N.C. Research Campus ready for jobs to come
Published 12:00 am Thursday, February 5, 2009
By Emily Ford
KANNAPOLIS ó Science is “shovel-ready.”
And few scientific institutes can create jobs as quickly as the N.C. Research Campus.
That’s the message scientists at the campus are pushing as Congress debates an economic stimulus plan that could pump millions of dollars and hundreds of jobs into Kannapolis.
The Research Campus, with its three massive but mostly empty buildings outfitted with some of the world’s best scientific equipment, could launch projects that would put people to work immediately, scientists say.
They just need funding.
“Shovels are already in the ground,” said Dr. Steven Zeisel, director for the UNC Nutrition Research Institute in Kannapolis. “Scientists here are ready right now.”
The stimulus package could include up to $10 billion for the National Institutes of Health, a major source of biomedical and health research funding for the eight North Carolina universities with branches at the Research Campus.
“Every dollar that the federal government gives us for basic research will translate into jobs right here in this community,” said Dr. Mary Ann Lila, director for N.C. State University’s Plants for Human Health Institute in Kannapolis.
For every Ph.D.-trained scientist hired in Kannapolis, several jobs that don’t require a doctorate are created as well.
Although campus founder David Murdock constructed the buildings, scientists must secure their own research funding, Lila said.
The $1.5 billion biotechnology complex, which focuses on health and nutrition, seems tailor-made to fit President Barack Obama’s vision for the health research component of the stimulus package, scientists say.
The stimulus would provide money to create electronic medical records, identify biomarkers and prevent disease, all specialties of the Research Campus.
“No place is better poised to do this,” said Dr. Andrew Conrad, chief scientific officer for the campus and co-founder of LabCorp’s National Genetics Institute. “We could win the day.”
Conrad described the stimulus package as a “call to arms” and said scientists, university administrators, political leaders and private industry connected to the campus should work together to secure funding.
The campus will compete with “every science environment worth its salt, trying to get this money,” said Victoria Christian, chief operating officer for Duke University’s long-term medical research study based in Kannapolis.
“There are going to be a lot of chirping mouths,” Conrad said. “It’s incumbent upon us to tell the most compelling story.”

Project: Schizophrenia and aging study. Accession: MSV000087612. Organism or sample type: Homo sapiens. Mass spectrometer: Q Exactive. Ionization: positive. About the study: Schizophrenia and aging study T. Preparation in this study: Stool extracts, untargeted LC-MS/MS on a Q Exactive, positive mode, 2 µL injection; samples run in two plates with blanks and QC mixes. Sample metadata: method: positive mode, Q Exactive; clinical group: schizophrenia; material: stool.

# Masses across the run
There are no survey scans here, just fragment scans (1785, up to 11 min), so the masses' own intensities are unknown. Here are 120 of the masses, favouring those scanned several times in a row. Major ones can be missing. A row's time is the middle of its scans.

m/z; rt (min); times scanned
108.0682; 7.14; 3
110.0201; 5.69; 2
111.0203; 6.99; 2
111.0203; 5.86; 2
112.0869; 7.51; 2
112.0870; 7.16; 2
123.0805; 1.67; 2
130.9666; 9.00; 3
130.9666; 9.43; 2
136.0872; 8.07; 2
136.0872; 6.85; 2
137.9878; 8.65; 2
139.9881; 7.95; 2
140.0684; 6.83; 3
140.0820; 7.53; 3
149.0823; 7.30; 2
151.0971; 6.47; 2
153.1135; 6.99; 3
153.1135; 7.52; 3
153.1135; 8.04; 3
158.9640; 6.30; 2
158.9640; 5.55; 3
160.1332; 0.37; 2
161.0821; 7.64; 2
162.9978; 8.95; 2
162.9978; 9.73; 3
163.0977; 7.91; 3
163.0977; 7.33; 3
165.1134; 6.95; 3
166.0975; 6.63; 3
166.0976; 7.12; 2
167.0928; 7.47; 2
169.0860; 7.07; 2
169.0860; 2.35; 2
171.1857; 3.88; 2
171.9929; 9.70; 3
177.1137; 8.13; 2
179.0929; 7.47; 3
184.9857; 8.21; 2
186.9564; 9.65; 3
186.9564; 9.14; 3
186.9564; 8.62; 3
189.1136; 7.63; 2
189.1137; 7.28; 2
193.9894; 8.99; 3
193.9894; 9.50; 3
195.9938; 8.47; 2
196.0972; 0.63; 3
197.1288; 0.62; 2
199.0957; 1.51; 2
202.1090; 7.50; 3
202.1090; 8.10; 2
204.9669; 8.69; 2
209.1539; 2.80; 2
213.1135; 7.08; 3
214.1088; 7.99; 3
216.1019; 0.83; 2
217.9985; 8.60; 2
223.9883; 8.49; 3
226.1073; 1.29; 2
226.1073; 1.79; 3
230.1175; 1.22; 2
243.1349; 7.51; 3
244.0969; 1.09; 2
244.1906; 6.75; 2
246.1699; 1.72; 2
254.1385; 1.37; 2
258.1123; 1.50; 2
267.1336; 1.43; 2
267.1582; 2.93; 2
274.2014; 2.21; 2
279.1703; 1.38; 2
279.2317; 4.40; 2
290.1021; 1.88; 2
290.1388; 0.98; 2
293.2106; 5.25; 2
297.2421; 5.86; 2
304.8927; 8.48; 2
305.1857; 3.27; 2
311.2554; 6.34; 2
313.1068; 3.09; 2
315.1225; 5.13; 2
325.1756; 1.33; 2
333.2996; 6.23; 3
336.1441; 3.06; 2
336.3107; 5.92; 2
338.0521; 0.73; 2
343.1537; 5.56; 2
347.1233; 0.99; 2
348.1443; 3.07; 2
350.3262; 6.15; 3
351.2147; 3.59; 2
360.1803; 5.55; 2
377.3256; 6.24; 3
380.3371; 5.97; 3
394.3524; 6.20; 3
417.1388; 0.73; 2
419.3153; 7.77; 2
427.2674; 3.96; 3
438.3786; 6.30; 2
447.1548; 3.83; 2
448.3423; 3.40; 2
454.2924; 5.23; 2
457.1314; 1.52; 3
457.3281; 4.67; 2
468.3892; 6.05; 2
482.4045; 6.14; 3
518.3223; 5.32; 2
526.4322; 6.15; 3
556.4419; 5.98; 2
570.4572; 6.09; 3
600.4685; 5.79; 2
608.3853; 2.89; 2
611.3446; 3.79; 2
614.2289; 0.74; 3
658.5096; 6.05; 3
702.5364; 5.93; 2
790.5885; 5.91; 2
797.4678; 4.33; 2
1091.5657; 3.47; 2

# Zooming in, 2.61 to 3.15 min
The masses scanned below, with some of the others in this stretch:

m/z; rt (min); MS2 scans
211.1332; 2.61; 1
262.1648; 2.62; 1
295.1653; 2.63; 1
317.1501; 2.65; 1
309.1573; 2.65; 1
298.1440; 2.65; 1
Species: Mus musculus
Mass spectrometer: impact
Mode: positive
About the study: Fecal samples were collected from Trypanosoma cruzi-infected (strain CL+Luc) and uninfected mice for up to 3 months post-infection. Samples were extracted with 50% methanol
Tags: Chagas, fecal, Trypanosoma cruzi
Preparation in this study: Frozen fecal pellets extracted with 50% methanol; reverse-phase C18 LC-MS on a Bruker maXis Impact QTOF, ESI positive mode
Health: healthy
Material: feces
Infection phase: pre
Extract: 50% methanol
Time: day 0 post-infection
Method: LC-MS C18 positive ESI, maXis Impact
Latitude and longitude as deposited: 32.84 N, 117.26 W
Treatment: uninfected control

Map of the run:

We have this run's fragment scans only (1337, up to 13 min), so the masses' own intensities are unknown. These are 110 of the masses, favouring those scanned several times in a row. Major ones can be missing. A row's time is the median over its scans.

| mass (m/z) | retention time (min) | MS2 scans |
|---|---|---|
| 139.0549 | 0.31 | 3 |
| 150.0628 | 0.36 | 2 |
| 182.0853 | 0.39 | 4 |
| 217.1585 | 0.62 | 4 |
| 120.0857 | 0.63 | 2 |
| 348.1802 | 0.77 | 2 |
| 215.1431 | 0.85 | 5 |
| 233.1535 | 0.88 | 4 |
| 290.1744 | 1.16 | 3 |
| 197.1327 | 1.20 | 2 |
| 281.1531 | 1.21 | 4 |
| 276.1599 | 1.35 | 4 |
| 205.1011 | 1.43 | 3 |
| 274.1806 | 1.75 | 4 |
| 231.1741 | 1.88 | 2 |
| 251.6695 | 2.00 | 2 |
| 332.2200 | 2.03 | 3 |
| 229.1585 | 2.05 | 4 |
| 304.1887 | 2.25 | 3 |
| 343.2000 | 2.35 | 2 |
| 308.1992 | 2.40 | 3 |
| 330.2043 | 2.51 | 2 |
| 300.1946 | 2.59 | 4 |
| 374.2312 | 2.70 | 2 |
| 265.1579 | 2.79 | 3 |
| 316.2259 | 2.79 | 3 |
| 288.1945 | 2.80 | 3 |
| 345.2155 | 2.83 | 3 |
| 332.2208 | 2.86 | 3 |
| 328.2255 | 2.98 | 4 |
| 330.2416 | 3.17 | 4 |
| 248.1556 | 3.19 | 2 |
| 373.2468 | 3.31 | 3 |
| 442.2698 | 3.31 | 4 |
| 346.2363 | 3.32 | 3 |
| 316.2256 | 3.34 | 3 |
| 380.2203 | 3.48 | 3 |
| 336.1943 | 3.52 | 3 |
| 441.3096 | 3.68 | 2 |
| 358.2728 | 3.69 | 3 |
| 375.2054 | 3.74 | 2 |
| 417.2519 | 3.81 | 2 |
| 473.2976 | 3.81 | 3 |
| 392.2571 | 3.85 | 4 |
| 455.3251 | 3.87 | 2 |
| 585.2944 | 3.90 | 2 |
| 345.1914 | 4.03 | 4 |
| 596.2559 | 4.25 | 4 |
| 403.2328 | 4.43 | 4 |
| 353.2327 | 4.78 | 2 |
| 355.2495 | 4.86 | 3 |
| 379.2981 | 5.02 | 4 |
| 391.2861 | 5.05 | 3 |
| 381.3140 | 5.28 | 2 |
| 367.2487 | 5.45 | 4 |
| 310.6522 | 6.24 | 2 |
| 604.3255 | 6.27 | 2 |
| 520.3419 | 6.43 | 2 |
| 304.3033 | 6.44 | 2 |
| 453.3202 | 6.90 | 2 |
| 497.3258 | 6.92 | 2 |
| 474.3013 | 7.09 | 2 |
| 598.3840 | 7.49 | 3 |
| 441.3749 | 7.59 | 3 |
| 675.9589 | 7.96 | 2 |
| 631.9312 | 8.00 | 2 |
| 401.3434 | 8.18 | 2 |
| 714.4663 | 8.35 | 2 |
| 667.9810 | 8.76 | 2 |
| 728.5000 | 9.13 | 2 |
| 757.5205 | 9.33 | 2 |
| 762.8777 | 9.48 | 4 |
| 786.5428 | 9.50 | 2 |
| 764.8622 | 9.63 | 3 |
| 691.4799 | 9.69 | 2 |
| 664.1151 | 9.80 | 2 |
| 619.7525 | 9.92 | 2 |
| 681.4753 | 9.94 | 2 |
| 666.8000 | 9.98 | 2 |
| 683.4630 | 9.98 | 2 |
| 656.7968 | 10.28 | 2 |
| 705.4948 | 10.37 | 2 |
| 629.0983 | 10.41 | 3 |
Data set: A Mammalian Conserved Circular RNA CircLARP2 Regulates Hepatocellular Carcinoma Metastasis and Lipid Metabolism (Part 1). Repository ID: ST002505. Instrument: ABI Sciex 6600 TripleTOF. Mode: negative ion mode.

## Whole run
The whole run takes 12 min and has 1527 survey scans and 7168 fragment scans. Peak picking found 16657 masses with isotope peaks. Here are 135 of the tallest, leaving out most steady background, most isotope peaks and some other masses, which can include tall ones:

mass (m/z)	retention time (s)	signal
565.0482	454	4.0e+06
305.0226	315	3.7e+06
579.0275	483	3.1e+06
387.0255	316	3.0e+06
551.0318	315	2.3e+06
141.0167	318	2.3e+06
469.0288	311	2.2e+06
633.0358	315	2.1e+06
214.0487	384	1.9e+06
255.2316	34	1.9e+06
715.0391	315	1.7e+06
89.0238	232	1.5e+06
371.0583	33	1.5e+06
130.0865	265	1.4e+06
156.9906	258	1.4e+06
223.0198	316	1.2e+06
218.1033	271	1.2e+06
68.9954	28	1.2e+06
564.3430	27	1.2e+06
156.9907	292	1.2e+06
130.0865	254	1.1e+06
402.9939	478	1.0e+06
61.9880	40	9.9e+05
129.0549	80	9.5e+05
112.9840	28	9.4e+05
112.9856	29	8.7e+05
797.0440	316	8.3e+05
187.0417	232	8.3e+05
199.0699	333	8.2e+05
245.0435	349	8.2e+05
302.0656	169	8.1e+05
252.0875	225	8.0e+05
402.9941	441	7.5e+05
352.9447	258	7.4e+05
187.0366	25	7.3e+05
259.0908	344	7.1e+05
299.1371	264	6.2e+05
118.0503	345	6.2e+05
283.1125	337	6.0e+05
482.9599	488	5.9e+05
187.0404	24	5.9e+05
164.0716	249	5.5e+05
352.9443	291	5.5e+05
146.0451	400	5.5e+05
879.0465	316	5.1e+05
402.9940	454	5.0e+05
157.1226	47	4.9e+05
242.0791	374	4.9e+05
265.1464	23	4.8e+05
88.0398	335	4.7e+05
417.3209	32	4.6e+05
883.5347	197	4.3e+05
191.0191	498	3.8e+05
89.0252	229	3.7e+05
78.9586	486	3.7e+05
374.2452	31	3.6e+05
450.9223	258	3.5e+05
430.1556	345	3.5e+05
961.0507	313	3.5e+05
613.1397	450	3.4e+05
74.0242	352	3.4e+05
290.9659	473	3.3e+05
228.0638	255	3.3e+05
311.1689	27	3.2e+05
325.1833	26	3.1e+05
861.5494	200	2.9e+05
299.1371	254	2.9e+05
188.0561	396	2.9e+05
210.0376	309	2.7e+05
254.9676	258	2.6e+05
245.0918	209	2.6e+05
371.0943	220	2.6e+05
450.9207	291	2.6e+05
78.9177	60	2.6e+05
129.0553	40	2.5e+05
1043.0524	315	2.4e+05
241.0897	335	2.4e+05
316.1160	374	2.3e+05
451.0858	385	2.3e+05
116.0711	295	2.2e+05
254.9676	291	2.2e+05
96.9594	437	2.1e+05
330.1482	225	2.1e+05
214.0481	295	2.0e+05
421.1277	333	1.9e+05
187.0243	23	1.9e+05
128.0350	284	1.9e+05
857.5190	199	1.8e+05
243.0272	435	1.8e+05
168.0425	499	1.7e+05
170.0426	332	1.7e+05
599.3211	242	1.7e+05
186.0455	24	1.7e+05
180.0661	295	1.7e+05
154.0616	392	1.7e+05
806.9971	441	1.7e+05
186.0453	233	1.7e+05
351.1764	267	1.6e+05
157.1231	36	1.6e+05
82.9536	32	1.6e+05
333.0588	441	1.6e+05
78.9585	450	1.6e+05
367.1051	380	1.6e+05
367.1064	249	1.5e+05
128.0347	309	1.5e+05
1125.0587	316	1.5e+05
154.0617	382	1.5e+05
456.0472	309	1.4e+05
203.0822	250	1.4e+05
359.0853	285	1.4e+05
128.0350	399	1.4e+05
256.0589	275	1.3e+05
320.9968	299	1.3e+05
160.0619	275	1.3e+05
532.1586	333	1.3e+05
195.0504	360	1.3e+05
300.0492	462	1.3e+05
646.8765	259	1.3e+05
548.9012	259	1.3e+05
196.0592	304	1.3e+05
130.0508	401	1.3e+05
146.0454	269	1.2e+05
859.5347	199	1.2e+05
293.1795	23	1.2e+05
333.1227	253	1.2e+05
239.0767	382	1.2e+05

The Research Campus has several selling points, including 350 acres of land and facilities ready to house scientists and their staffs. This public-private biotech partnership features the kind of collaboration that Obama wants to encourage, Conrad said.
If the campus wins funding for a project, “instead of having lawyers draft documents for the first six months, we start now,” he said.
Zeisel has instructed scientists at the UNC Nutrition Research Institute to apply for as many grants as possible by this summer. If they make the June deadline, they will know by November if they can start hiring, he said.
“Every dollar we bring in in research funding, we spend immediately on people and supplies that come from this area and live in this area,” Zeisel said.
The Massachusetts Life Sciences Collaborative has estimated that each grant from the National Institutes of Health creates an average of seven jobs, and that every dollar invested in the NIH generates twice as much in economic output.
The Research Campus can “deliver incredibly,” Conrad said. “Lots of jobs.”
For example, converting written medical records into electronic form for thousands of people enrolled in Duke’s medical research study would require information and technology experts, typists, computer programmers, even survey takers.
Scientists at the Duke Translational Medicine Institute are “poring over” the stimulus package to find grant opportunities “and ways of using them that will ripple into the North Carolina Research Campus and Kannapolis,” Christian said.
Duke wants to create a business incubator in Kannapolis called the Biomarker Factory, which would house the long-term medical research study. Both projects could be candidates for federal funding, as well as new collaborative efforts between Duke and the UNC system, Christian said.
“In any direction standing between Duke and Kannapolis, you can see opportunities, things that you can do with resources and people,” she said. “I couldn’t even count the number of great ideas that come across my desk in a month.”
Making the Research Campus’ five-story centerpiece Core Laboratory available nationwide could result in start-up companies, global collaboratives and networks “all directly flowing into the Kannapolis area,” Christian said.
“It’s just waiting for an opportunity to catch fire,” she said. “We have got to not think small.”
Duke and all the universities at the Research Campus are working to find ways to prevent disease. Obama’s stimulus package includes funding for these efforts.
“Prevention of disease is going to be a major part of his administration,” said Dr. David Nieman, director of the ASU Human Performance Lab in Kannapolis and Boone. “That’s what I am very excited about. Instead of pouring money into the treatment of disease, put it into prevention.”
If Obama’s administration can make exercise science and health and nutrition research new priorities in the federal government, it will create more awareness around the country, Nieman said.
The Research Campus could serve as a model.
“They will look to our campus for leadership and science,” he said.